Calibrate your pH and EC meter in your greenhouse

The pH and electrical conductivity (EC) measurements are only as good as the calibration of your meter. Calibrate your meters now to prevent mistakes in your production planning.

Photo 1. The Hanna Instruments HI 9313-6 meter that I will be using for demonstration purposes.

Photo 1. The Hanna Instruments HI 9313-6 meter that I will be using for demonstration purposes.

Spring is in full swing in the greenhouse! Vegetative cuttings are being stuck, plugs are being transplanted and finished product is being shipped south where spring has sprung. In the excitement, it is easy to forget the basics such as making sure your pH and electrical conductivity (EC) meters are calibrated correctly. The measurements you take with your meters are only as good as the calibration. If your pH and EC meter provides you with an inaccurate reading, you might falsely make a management decision about your spring crop.

There are a variety of EC and pH meters on the market, but I will be demonstrating these tips using a Hanna Instruments HI 9313-6 (Photo 1). Michigan State University Extension recommends the following tips for preparing your pH and EC meter for use:

  • If you have not used your pH and EC meter in a while, follow the manufacturer’s instructions on how to get it ready to go. After a long period without use, the electrode in probe of the meter will have likely dried out. I needed to soak the probe of my meter in a storage solution for a minimum of an hour (for example, HI70300 Storage solution).
  • Once you have “re-wet” the probe, you will now need to calibrate the meter again. You will need to have the standard solutions that can be used with the meter to recalibrate it. For my meter, I needed the standards for the 4.01 pH and the 7.01 pH. I also needed to calibrate the EC and needed a solution with a known EC value (μS/cm) (Photo 2).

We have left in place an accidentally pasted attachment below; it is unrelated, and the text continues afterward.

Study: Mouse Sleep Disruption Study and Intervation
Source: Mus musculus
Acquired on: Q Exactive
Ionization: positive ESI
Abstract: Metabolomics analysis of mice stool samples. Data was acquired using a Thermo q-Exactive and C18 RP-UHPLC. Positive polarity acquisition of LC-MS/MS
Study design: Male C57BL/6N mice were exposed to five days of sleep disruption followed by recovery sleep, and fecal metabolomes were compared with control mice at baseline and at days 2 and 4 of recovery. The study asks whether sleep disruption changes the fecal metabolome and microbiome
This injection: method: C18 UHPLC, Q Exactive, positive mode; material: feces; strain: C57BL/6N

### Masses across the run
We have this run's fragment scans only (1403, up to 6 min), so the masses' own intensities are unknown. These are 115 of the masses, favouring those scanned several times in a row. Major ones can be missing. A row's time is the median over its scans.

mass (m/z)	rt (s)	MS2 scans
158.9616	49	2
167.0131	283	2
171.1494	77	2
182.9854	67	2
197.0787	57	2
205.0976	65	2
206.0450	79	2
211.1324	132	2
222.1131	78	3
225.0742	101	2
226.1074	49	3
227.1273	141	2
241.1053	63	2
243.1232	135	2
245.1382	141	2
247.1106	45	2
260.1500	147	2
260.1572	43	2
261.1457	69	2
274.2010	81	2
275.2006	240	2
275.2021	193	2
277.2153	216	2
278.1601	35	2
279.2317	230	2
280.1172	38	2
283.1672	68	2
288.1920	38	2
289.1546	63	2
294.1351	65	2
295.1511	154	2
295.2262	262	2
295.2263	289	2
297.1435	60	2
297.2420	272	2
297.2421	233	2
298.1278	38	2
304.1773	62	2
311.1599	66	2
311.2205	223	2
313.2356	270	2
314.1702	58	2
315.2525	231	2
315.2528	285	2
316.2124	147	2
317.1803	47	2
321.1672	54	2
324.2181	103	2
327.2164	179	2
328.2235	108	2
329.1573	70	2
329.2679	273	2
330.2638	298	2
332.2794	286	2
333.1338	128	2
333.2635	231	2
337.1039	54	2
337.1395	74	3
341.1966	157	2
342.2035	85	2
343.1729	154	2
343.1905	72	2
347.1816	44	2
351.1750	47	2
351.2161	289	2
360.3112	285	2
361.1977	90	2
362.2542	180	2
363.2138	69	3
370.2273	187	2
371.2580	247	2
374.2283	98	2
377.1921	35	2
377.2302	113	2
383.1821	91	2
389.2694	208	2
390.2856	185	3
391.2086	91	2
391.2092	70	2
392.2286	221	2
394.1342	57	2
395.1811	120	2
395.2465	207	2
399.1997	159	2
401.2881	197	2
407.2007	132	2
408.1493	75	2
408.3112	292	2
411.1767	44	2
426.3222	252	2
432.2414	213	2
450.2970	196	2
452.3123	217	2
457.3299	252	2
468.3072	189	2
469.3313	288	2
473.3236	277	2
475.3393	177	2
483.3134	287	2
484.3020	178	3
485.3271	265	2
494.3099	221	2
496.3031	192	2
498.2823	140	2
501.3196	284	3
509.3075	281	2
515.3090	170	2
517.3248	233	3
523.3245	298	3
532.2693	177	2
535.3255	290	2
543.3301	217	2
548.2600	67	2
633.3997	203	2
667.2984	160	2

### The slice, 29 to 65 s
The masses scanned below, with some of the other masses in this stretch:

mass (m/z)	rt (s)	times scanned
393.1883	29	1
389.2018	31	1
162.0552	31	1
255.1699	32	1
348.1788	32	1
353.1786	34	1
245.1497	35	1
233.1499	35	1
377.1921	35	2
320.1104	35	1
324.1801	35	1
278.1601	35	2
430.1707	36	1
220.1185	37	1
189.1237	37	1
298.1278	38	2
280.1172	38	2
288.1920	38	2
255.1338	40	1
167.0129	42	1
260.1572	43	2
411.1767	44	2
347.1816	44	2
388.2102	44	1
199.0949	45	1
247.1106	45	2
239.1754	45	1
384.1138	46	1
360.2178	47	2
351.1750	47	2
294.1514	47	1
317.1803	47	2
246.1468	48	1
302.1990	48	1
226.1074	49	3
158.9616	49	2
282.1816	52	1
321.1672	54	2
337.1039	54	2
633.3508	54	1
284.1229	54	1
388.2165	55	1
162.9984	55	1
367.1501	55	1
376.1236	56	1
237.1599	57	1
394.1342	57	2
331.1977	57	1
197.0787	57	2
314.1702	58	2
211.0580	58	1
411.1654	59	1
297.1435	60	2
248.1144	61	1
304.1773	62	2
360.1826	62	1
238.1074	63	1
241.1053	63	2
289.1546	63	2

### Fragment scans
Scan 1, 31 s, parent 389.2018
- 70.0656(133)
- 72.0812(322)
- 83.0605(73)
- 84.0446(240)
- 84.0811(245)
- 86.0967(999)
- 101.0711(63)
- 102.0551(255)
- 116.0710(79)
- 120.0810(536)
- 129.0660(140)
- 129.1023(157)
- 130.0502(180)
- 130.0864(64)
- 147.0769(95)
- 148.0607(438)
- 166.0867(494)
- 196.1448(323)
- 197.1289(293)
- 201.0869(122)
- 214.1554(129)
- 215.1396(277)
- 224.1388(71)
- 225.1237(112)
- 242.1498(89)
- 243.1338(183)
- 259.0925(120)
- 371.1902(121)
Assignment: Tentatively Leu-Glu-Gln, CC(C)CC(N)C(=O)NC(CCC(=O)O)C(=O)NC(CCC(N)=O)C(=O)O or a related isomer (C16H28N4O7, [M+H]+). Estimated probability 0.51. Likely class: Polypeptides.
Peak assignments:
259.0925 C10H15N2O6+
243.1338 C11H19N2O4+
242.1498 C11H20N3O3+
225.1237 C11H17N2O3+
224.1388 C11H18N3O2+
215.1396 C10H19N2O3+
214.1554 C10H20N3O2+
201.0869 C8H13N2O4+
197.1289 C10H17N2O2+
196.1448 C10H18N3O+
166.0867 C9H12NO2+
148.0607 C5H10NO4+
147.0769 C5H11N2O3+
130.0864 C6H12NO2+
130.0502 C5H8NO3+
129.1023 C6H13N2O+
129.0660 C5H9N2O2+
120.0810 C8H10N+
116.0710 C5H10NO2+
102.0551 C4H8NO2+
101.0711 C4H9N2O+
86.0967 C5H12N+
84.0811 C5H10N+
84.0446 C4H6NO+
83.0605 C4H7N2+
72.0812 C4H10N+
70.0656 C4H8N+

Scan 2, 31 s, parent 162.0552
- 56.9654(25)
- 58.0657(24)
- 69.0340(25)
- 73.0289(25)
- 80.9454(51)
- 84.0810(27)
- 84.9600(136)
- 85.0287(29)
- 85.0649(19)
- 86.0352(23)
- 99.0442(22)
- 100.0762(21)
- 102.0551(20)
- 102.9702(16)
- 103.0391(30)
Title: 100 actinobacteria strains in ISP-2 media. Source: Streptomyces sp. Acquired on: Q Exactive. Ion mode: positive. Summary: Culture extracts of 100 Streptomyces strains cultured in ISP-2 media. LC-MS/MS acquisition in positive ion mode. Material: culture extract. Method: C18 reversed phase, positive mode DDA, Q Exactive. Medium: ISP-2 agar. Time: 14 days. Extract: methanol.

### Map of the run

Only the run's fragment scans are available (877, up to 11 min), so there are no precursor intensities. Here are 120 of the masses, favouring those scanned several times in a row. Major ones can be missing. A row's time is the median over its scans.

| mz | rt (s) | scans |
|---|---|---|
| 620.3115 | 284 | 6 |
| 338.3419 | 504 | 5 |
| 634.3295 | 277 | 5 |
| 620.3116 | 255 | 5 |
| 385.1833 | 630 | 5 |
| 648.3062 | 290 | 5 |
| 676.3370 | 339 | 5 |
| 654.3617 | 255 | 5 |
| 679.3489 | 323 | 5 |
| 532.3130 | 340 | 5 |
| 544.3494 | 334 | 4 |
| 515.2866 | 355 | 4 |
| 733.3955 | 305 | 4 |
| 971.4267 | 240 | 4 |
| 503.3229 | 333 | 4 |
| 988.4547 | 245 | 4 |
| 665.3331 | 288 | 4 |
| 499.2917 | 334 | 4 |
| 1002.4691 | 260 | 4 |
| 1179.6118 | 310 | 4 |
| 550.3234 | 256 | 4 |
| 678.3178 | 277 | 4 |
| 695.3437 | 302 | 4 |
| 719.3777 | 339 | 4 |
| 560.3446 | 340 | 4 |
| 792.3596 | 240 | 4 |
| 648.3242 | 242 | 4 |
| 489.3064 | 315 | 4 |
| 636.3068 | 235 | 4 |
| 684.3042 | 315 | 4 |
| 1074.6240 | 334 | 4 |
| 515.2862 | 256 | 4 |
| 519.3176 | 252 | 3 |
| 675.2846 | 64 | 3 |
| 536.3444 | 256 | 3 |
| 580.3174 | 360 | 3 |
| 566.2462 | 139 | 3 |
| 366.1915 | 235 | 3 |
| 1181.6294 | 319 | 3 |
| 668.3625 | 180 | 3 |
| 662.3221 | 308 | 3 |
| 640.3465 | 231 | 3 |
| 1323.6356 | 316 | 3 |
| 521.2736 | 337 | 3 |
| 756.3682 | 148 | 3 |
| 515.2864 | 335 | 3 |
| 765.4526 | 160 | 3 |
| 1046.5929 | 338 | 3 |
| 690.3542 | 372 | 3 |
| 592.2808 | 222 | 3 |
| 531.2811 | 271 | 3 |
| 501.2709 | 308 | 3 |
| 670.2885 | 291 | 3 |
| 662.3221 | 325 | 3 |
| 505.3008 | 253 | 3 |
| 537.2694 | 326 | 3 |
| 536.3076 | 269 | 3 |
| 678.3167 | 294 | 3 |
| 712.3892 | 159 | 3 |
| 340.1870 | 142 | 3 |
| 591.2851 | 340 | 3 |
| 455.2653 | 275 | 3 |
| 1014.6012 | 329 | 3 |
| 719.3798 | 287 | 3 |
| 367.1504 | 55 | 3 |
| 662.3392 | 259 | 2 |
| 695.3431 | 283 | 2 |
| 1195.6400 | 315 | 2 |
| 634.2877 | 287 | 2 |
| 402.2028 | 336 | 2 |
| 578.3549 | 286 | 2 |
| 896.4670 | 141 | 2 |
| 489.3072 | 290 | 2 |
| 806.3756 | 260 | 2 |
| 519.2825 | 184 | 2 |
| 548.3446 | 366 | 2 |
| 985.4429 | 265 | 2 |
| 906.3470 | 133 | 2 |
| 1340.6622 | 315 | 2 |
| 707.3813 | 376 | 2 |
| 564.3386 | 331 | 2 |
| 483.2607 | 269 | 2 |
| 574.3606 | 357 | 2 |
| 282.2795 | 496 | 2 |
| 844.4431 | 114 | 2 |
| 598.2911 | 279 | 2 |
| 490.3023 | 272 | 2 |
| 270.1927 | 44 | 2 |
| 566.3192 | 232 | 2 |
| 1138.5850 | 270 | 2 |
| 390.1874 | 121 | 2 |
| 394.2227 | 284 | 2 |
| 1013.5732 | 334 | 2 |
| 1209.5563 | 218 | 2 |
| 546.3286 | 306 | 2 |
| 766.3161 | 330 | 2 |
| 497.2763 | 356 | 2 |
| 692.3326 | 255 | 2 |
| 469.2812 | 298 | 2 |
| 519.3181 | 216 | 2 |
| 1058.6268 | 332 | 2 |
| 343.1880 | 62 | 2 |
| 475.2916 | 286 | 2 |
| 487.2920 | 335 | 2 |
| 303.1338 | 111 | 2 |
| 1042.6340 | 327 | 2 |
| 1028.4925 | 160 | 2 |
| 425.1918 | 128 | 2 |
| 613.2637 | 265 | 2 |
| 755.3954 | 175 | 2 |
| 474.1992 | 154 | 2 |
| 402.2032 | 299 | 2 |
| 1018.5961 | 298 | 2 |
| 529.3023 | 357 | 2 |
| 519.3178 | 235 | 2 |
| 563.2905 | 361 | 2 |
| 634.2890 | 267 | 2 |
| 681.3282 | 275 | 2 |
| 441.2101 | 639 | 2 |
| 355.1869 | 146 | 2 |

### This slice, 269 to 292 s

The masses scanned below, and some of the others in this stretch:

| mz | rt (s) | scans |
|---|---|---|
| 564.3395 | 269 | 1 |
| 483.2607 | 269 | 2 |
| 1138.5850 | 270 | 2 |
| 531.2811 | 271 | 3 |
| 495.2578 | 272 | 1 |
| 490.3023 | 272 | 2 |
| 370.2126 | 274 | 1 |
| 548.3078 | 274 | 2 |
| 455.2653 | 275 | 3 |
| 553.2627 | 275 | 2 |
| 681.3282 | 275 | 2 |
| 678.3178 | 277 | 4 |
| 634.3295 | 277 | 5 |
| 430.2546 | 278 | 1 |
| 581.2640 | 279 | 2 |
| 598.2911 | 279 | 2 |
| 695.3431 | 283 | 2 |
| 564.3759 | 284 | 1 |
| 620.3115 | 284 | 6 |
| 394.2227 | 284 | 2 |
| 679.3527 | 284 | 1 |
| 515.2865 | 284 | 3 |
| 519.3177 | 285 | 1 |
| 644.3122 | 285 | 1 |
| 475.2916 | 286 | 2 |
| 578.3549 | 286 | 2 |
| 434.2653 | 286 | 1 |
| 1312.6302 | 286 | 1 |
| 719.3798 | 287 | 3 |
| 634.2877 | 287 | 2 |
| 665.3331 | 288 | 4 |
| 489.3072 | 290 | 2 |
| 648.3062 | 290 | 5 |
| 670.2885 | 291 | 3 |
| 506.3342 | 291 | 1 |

Standard solutions

Photo 2. The standard solutions that match the meter I am using.

  • Make sure your standard solutions are not expired! Frequently, we are tempted to draw out of the same bottle for years on end. Be careful, as the integrity of the solution may have changed over time. The manufacturers often sell these calibration solutions in various size bottles or convenient disposable, individually-packaged sachets.
  • Rinse the electrode at the end of the probe with distilled water.
  • If your standard solutions came in a larger bottle, pour the standard solution into a clean, dry container such as a small cup. If your standard solution came in an individual sachet, place the electrode directly into the packet. After inserting the electrode in the standard solution, adjust the dial to make sure your meter is reading the pH of the known standard (Photo 3). Never dip the probe directly into the larger bottle as the known pH or EC will become inaccurate over time. Also, growers should take note that the pH of the solution changes with temperature, so be sure to check the temperature of the solution before calibrations.

Calibrating meter

Photo 3. Calibrate your meter by turning the dial with the standard solution: 4.01 pH shown here.

  • Rinse between calibrations with distilled water.
  • Calibrate you meter to a known EC. Notice this meter displays the number of mS/cm, but the calibration packet lists the number of µS/cm. Remember 1.41 mS/cm is equivalent to approximately 1413 µS/cm (Photo 4).

Calibrating meter

Photo 4. Calibrate the EC of your meter, noting the difference in units between the display of the EC meter and the labeled calibration solution. 

  • You are ready to go and measure the EC and pH of your crops!

By performing these simple steps, you will be able to detect accurately if the pH of a crop is creeping up or if the soluble salts are getting too high, for example, which can cause nutrient deficiencies and toxicities in plants. Remember, pH is based on a logarithmic scale, so a pH of 6.0 is 10 times more basic than a pH of 5.0. What appears to be small shifts in pH are actually larger than you might think and may quickly affect the nutrient uptake of your plants. Now, let’s keep growing!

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